Who I am

This summer 6th, 7th, and 8th grade students at MLK Academy will be exploring and writing poetry about social issues affecting their communities. For our first poetry lesson we read and discussed “I Am A Black” by Gwendolyn Brooks. In her poem Brooks repeats the phrase “I am ” throughout her poem. I am other than a Hyphenation/I am Kojo. In West Afrika Kojo means Unconquerable/I am A Black./And I capitalize my name. In her poem Brooks not only describes who she is, but also who she isn’t. She doesn’t want others to call her out of her name, or tell her who she needs to be. She is proud to be a black woman.

Inspired by Gwendolyn Brooks’ poem, students wrote their own poems describing who they are as individuals and how they want others to see them. Enjoy these new published poems.


I Am Ameris
By Ameris 

I am a positive minded young Black
African American.
I am intelligent clever and bright
and brilliant.
I am not the product of my environment.


I Am Stephon
By Stephon 

I am Stephon.
I am a person who likes to play football.
I am a person who likes to run
I am a person who likes to play the game.
I am a drawer.
I am a person who used to live in DeKalb, IL.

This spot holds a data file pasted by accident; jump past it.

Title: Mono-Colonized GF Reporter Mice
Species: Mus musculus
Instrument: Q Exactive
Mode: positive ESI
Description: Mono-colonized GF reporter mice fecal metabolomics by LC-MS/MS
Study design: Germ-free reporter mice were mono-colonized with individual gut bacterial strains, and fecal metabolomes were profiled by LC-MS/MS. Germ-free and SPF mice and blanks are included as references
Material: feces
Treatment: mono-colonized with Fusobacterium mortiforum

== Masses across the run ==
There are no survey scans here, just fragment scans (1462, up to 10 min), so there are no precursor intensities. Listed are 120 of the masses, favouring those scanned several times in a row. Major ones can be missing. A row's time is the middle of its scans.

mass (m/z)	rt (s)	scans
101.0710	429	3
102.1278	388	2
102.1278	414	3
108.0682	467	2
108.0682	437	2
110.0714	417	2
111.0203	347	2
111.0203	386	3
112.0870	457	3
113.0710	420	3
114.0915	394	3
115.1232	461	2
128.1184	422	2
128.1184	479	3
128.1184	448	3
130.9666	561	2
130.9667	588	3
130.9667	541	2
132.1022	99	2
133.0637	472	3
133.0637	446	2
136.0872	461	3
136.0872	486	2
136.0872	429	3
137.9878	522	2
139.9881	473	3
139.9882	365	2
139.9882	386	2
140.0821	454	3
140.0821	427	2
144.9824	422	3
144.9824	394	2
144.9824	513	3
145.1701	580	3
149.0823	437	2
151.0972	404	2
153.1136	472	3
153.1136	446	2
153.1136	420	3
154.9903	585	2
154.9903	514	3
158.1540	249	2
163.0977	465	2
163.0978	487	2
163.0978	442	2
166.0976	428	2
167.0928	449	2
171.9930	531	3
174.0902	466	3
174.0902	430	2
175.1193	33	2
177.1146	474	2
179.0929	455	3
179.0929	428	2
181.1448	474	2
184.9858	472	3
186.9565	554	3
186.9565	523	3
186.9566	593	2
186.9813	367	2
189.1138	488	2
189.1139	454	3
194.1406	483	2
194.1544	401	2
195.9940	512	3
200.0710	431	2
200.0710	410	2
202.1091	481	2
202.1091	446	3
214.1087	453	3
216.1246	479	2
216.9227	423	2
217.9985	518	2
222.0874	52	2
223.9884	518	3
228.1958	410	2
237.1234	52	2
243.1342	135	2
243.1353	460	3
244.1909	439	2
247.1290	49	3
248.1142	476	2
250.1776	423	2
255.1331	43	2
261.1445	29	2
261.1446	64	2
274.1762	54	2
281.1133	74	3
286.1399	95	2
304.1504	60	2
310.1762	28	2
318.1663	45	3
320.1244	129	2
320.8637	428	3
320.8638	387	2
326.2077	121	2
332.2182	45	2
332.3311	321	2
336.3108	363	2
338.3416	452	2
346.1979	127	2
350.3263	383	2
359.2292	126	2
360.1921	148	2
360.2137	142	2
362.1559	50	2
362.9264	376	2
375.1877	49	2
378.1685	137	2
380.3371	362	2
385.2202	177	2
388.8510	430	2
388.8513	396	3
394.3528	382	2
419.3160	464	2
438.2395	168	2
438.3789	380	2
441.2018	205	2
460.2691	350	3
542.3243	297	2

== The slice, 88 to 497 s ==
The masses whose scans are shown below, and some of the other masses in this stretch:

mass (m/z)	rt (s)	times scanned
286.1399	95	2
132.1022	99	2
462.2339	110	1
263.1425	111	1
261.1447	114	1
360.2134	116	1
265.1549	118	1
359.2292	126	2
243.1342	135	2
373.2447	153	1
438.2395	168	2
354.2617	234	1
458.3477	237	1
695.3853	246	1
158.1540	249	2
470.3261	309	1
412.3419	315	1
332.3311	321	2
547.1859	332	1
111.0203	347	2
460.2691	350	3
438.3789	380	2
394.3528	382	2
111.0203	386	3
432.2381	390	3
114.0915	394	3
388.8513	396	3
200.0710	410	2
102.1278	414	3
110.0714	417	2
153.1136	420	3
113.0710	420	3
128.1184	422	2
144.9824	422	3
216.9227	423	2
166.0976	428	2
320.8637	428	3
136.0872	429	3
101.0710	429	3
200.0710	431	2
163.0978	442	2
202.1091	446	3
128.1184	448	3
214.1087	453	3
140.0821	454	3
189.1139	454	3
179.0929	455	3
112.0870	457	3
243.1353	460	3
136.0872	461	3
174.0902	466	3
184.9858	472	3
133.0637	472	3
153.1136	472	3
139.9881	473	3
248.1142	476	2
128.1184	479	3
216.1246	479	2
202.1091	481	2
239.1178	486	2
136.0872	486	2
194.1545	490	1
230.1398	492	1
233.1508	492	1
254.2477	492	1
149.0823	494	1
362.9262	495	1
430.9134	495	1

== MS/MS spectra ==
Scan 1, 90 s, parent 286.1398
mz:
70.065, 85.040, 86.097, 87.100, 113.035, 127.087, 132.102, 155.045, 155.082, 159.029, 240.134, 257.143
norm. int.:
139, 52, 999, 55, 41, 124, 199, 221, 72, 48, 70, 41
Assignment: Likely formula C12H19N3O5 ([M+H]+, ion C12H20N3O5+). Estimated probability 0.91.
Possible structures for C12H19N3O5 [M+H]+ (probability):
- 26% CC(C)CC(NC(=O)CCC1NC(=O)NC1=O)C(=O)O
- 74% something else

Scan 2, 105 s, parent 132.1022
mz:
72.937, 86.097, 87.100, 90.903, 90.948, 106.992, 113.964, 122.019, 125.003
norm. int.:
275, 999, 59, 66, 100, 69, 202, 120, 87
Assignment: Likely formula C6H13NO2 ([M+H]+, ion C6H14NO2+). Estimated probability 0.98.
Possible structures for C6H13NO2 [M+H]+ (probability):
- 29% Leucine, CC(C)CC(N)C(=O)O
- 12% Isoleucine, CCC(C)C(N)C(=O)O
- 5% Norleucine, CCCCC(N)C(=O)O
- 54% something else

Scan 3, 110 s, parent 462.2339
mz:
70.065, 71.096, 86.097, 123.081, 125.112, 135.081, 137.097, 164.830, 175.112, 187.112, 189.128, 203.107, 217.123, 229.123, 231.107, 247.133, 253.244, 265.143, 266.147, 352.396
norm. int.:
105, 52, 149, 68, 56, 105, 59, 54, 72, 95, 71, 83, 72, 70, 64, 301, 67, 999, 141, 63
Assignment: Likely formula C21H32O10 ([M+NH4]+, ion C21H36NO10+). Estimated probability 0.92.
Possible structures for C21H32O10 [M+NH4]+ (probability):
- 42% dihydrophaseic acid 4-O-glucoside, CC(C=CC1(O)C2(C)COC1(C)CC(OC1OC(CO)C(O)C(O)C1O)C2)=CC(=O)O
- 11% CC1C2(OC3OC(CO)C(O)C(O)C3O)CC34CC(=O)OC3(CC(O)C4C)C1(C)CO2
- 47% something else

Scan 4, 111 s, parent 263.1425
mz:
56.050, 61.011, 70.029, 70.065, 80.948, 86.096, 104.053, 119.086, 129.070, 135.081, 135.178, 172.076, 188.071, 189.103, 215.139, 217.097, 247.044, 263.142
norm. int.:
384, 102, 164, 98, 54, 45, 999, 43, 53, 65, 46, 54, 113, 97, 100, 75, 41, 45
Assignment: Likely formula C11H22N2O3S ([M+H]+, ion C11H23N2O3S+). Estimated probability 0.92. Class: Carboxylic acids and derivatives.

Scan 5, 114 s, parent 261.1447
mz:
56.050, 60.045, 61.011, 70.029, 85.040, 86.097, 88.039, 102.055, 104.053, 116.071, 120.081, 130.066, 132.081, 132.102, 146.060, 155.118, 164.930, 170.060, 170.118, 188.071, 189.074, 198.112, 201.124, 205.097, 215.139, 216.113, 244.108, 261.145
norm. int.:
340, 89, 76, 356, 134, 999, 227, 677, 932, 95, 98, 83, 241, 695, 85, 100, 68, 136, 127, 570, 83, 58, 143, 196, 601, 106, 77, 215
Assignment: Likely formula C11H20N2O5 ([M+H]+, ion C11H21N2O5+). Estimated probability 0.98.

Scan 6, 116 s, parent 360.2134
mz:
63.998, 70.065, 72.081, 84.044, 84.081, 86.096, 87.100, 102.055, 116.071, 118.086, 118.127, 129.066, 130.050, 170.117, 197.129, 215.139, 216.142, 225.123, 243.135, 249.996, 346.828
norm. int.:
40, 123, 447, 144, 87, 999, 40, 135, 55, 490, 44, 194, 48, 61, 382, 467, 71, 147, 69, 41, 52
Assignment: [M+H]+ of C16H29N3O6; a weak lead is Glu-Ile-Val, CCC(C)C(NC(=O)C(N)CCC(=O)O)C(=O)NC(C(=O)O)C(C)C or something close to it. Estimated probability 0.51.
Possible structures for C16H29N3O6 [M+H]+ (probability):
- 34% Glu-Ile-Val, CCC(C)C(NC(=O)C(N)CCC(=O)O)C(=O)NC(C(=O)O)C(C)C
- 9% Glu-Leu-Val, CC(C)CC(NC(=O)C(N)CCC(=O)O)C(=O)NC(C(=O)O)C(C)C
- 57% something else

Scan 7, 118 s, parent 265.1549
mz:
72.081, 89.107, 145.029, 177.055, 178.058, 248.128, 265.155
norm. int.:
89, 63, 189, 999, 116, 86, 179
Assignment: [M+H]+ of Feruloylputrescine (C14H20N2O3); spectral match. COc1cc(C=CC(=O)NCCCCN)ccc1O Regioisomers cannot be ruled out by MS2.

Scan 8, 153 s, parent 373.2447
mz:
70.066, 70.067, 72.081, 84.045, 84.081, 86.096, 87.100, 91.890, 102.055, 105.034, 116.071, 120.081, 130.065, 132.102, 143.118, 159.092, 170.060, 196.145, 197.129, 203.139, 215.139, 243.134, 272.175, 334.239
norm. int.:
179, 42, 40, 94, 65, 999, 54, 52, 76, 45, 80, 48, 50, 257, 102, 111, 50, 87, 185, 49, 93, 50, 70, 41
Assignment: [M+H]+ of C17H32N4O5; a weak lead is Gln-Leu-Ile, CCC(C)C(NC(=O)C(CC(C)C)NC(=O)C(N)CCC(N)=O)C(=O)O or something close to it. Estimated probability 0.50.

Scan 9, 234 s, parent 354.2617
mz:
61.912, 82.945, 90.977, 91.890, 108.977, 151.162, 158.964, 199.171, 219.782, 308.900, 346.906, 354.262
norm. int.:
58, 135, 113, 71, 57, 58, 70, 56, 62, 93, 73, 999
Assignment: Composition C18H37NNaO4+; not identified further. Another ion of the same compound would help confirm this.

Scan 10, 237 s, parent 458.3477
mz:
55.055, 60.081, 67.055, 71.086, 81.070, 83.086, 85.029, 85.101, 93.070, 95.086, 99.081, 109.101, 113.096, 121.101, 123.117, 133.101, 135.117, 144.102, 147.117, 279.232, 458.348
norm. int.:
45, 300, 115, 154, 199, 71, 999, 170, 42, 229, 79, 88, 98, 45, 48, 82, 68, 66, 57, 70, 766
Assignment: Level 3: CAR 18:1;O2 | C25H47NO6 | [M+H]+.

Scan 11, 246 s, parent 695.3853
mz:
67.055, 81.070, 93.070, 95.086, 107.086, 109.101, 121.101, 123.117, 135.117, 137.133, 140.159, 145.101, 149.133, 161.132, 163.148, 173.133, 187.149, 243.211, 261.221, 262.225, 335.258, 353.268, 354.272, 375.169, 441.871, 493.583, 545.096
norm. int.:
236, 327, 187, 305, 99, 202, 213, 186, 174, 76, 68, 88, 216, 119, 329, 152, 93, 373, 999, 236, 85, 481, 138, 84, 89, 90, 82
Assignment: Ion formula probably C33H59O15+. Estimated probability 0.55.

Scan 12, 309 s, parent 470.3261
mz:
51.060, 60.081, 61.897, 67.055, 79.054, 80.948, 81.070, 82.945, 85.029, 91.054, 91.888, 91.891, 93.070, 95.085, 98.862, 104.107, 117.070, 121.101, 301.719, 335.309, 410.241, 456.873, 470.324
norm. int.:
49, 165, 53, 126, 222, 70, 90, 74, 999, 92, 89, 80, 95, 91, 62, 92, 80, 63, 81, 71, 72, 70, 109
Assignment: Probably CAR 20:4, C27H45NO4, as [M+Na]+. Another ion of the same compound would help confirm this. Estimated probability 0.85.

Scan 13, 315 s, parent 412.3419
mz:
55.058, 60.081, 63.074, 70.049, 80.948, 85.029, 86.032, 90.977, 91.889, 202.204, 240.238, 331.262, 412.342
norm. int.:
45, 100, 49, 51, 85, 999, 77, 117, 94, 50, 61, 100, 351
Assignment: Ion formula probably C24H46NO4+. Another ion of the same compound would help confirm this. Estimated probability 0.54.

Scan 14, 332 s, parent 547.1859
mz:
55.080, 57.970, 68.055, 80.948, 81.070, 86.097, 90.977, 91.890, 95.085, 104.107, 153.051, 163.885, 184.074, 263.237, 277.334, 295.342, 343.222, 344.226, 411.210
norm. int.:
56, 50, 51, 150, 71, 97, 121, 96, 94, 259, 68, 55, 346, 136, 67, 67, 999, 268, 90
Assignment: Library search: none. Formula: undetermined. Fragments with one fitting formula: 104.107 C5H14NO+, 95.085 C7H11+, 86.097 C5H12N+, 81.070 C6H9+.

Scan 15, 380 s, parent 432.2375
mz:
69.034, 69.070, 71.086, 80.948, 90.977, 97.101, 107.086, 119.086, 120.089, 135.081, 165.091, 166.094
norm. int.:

I am a brother.
I am thirteen.
I am not mean.
I am not bad.
I am not Steven.
I am not always right.
I am not racist.
I am not dumb.


I Am London
By London  

I am helpful.
I am not a bad person.
I am young.
I am not a racist.
I am not an organized person.
I am black.


I Am Elias
By Elias 

I am Elias and I am an African American.
I live in Englewood.
I am a caring and nice friend, helpful and loving.
I am not a mean person.
I am not a violent dude.
I am not a negro.






“Writing poetry makes me feel like I can see myself, like I can see my reflection, but not in a mirror, in the world. I write and I know I can be reflected.”
-Oscar S.

“Writing poetry makes me feel free.”
-Buenda D.

“Writing poetry is like your best friend.”
-Jessica M.